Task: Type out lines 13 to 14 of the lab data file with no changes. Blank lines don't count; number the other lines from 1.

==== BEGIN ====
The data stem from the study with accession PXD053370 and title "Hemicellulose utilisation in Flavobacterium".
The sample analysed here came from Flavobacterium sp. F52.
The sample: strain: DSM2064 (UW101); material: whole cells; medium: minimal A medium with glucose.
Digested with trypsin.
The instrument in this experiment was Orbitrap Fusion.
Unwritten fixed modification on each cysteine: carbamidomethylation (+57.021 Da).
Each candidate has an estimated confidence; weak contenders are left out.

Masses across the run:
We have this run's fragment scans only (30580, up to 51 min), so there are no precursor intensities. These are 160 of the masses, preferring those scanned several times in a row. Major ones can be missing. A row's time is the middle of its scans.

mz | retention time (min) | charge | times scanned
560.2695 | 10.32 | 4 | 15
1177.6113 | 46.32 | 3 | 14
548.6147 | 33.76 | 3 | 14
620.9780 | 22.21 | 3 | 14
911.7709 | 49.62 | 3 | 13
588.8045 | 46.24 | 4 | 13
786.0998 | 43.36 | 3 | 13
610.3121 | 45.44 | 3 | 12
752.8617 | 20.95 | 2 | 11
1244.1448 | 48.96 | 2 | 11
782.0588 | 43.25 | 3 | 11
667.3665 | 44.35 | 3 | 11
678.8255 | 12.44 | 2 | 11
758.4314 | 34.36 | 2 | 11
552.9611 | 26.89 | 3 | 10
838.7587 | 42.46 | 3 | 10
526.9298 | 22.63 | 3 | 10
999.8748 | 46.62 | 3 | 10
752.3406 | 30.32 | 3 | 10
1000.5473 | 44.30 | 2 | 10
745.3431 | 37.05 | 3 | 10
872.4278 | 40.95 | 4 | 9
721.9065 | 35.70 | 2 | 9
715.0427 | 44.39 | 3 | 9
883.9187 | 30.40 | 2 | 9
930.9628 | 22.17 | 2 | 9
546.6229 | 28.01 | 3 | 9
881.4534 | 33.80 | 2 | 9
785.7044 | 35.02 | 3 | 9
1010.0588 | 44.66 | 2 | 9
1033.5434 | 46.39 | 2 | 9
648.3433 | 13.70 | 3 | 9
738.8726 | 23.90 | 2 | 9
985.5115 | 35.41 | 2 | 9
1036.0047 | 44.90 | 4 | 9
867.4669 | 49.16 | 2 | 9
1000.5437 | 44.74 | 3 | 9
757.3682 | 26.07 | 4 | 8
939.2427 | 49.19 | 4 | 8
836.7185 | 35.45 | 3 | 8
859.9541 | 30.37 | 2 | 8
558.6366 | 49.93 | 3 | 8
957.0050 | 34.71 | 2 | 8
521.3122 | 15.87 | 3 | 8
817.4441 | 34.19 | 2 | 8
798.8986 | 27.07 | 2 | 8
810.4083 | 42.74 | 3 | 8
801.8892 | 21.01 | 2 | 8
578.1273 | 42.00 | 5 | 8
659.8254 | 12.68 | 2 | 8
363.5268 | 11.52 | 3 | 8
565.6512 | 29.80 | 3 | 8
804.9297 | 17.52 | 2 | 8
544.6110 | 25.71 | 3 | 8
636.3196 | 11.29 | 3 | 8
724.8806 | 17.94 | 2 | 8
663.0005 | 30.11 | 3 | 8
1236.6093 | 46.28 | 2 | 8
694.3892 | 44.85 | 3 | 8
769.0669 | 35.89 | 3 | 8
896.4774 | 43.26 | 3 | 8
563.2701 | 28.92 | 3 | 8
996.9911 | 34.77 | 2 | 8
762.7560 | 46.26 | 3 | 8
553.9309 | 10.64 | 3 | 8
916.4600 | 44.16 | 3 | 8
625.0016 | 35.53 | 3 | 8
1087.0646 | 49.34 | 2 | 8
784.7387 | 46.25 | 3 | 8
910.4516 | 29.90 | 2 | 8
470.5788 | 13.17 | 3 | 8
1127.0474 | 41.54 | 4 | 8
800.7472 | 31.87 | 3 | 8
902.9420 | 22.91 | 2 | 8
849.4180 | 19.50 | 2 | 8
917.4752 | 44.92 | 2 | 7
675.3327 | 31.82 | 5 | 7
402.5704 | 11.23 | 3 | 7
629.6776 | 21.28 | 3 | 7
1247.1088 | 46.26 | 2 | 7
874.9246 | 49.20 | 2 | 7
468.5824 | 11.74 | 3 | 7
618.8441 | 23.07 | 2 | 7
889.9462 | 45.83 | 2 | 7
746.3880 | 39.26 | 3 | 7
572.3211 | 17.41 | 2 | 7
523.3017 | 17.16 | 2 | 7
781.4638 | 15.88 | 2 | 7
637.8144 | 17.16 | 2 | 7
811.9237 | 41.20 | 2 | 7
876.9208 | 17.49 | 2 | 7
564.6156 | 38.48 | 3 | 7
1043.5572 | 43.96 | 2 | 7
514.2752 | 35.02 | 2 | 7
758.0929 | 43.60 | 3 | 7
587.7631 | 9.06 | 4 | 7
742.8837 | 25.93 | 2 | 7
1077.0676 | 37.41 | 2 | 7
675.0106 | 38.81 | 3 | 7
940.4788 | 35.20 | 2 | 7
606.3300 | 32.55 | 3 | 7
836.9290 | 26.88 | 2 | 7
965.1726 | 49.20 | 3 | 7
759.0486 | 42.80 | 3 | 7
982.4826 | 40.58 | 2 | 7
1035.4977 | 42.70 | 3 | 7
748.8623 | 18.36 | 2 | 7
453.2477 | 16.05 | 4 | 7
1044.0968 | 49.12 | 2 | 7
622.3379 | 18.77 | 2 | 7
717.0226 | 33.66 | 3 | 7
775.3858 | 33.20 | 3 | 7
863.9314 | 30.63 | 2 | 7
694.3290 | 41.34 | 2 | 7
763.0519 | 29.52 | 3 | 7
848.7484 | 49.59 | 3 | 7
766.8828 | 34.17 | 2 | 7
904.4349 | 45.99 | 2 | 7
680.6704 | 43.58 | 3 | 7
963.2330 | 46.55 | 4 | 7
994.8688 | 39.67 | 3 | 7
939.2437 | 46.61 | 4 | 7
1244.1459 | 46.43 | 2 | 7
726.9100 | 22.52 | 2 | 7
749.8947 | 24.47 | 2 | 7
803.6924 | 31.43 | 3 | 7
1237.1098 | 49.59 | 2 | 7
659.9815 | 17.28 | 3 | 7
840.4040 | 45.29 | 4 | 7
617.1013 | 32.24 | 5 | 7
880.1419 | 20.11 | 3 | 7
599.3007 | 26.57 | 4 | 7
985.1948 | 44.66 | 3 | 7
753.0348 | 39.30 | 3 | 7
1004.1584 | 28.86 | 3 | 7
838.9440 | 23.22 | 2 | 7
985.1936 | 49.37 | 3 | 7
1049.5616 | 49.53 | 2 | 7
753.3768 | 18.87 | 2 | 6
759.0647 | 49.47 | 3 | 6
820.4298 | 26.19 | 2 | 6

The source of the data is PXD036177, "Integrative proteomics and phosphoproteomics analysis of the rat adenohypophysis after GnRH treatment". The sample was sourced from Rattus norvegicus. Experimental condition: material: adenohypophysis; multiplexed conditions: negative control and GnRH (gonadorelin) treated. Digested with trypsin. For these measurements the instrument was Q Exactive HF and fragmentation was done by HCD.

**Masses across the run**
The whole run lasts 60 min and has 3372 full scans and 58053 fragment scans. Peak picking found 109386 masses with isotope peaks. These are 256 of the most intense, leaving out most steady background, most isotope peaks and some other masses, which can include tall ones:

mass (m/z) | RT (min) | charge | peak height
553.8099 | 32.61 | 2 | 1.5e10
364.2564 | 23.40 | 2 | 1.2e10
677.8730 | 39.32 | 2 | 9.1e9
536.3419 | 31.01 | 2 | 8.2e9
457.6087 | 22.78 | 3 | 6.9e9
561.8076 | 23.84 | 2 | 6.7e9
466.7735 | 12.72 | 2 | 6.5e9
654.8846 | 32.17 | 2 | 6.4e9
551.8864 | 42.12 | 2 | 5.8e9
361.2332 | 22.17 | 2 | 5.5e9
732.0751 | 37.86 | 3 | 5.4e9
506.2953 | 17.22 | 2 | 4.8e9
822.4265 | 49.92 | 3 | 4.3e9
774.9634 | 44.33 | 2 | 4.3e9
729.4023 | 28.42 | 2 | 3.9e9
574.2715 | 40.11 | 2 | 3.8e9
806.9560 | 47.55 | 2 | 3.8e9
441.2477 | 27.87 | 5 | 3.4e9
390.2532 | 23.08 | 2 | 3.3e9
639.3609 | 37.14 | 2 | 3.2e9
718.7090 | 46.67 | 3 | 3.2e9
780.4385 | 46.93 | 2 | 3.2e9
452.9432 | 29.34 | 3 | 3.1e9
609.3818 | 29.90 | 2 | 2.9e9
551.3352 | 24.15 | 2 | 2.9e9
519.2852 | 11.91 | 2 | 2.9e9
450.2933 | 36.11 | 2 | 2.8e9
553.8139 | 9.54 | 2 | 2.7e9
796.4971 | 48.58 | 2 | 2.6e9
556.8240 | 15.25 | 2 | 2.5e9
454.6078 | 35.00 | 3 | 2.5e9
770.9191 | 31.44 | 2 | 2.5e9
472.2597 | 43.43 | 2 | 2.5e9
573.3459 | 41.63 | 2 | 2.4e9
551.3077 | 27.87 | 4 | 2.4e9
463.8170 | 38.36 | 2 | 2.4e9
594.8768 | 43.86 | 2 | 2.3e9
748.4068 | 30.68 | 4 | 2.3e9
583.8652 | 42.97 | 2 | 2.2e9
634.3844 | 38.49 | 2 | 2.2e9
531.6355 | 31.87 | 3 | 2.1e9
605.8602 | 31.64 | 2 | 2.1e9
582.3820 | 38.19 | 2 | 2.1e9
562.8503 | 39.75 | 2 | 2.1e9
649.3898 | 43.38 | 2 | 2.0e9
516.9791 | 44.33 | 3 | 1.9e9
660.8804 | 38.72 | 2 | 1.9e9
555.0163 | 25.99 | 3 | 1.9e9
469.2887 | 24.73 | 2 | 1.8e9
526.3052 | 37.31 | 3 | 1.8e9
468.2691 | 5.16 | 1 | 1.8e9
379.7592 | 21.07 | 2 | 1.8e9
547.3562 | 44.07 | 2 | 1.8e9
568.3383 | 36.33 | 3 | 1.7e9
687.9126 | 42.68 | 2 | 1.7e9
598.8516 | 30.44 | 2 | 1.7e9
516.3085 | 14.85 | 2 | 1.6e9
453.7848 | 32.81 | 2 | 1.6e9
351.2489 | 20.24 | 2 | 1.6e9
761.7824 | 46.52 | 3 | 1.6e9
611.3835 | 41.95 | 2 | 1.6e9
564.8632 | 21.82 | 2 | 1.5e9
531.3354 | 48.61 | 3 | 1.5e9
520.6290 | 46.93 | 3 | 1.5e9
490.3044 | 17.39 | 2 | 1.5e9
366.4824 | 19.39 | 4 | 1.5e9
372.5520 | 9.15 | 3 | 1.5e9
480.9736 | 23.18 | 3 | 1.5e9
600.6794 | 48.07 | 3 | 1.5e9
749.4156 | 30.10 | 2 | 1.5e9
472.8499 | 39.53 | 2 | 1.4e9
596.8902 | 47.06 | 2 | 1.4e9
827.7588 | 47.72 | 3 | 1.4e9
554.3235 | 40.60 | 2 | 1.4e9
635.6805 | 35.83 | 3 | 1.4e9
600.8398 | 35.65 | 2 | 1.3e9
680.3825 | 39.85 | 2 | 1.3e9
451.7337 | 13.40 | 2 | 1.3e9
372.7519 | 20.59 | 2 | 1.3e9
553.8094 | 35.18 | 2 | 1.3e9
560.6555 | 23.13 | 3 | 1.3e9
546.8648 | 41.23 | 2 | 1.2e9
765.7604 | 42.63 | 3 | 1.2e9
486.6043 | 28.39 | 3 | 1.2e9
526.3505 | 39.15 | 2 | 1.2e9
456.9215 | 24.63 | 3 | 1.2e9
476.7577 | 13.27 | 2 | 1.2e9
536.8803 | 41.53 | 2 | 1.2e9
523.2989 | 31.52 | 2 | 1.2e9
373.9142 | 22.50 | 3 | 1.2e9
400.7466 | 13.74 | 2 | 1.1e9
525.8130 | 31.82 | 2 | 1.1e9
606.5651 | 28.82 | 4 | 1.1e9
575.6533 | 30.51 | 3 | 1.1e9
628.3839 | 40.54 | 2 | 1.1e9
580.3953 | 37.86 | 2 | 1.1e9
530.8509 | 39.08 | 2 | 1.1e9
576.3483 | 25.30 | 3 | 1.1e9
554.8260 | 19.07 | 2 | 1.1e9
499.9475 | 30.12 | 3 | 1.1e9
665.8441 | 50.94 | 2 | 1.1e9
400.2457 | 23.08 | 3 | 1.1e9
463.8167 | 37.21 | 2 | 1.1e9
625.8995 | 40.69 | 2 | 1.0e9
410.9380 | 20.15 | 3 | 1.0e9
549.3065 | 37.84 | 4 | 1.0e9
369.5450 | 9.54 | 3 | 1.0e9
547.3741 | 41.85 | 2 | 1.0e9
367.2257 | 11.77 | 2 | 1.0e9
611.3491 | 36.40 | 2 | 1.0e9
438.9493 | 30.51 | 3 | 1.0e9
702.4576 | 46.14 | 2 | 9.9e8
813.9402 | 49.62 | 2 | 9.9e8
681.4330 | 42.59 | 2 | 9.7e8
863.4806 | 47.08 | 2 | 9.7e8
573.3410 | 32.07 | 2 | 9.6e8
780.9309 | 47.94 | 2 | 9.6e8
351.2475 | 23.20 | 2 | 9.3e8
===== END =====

548.6147 | 33.76 | 3 | 14
620.9780 | 22.21 | 3 | 14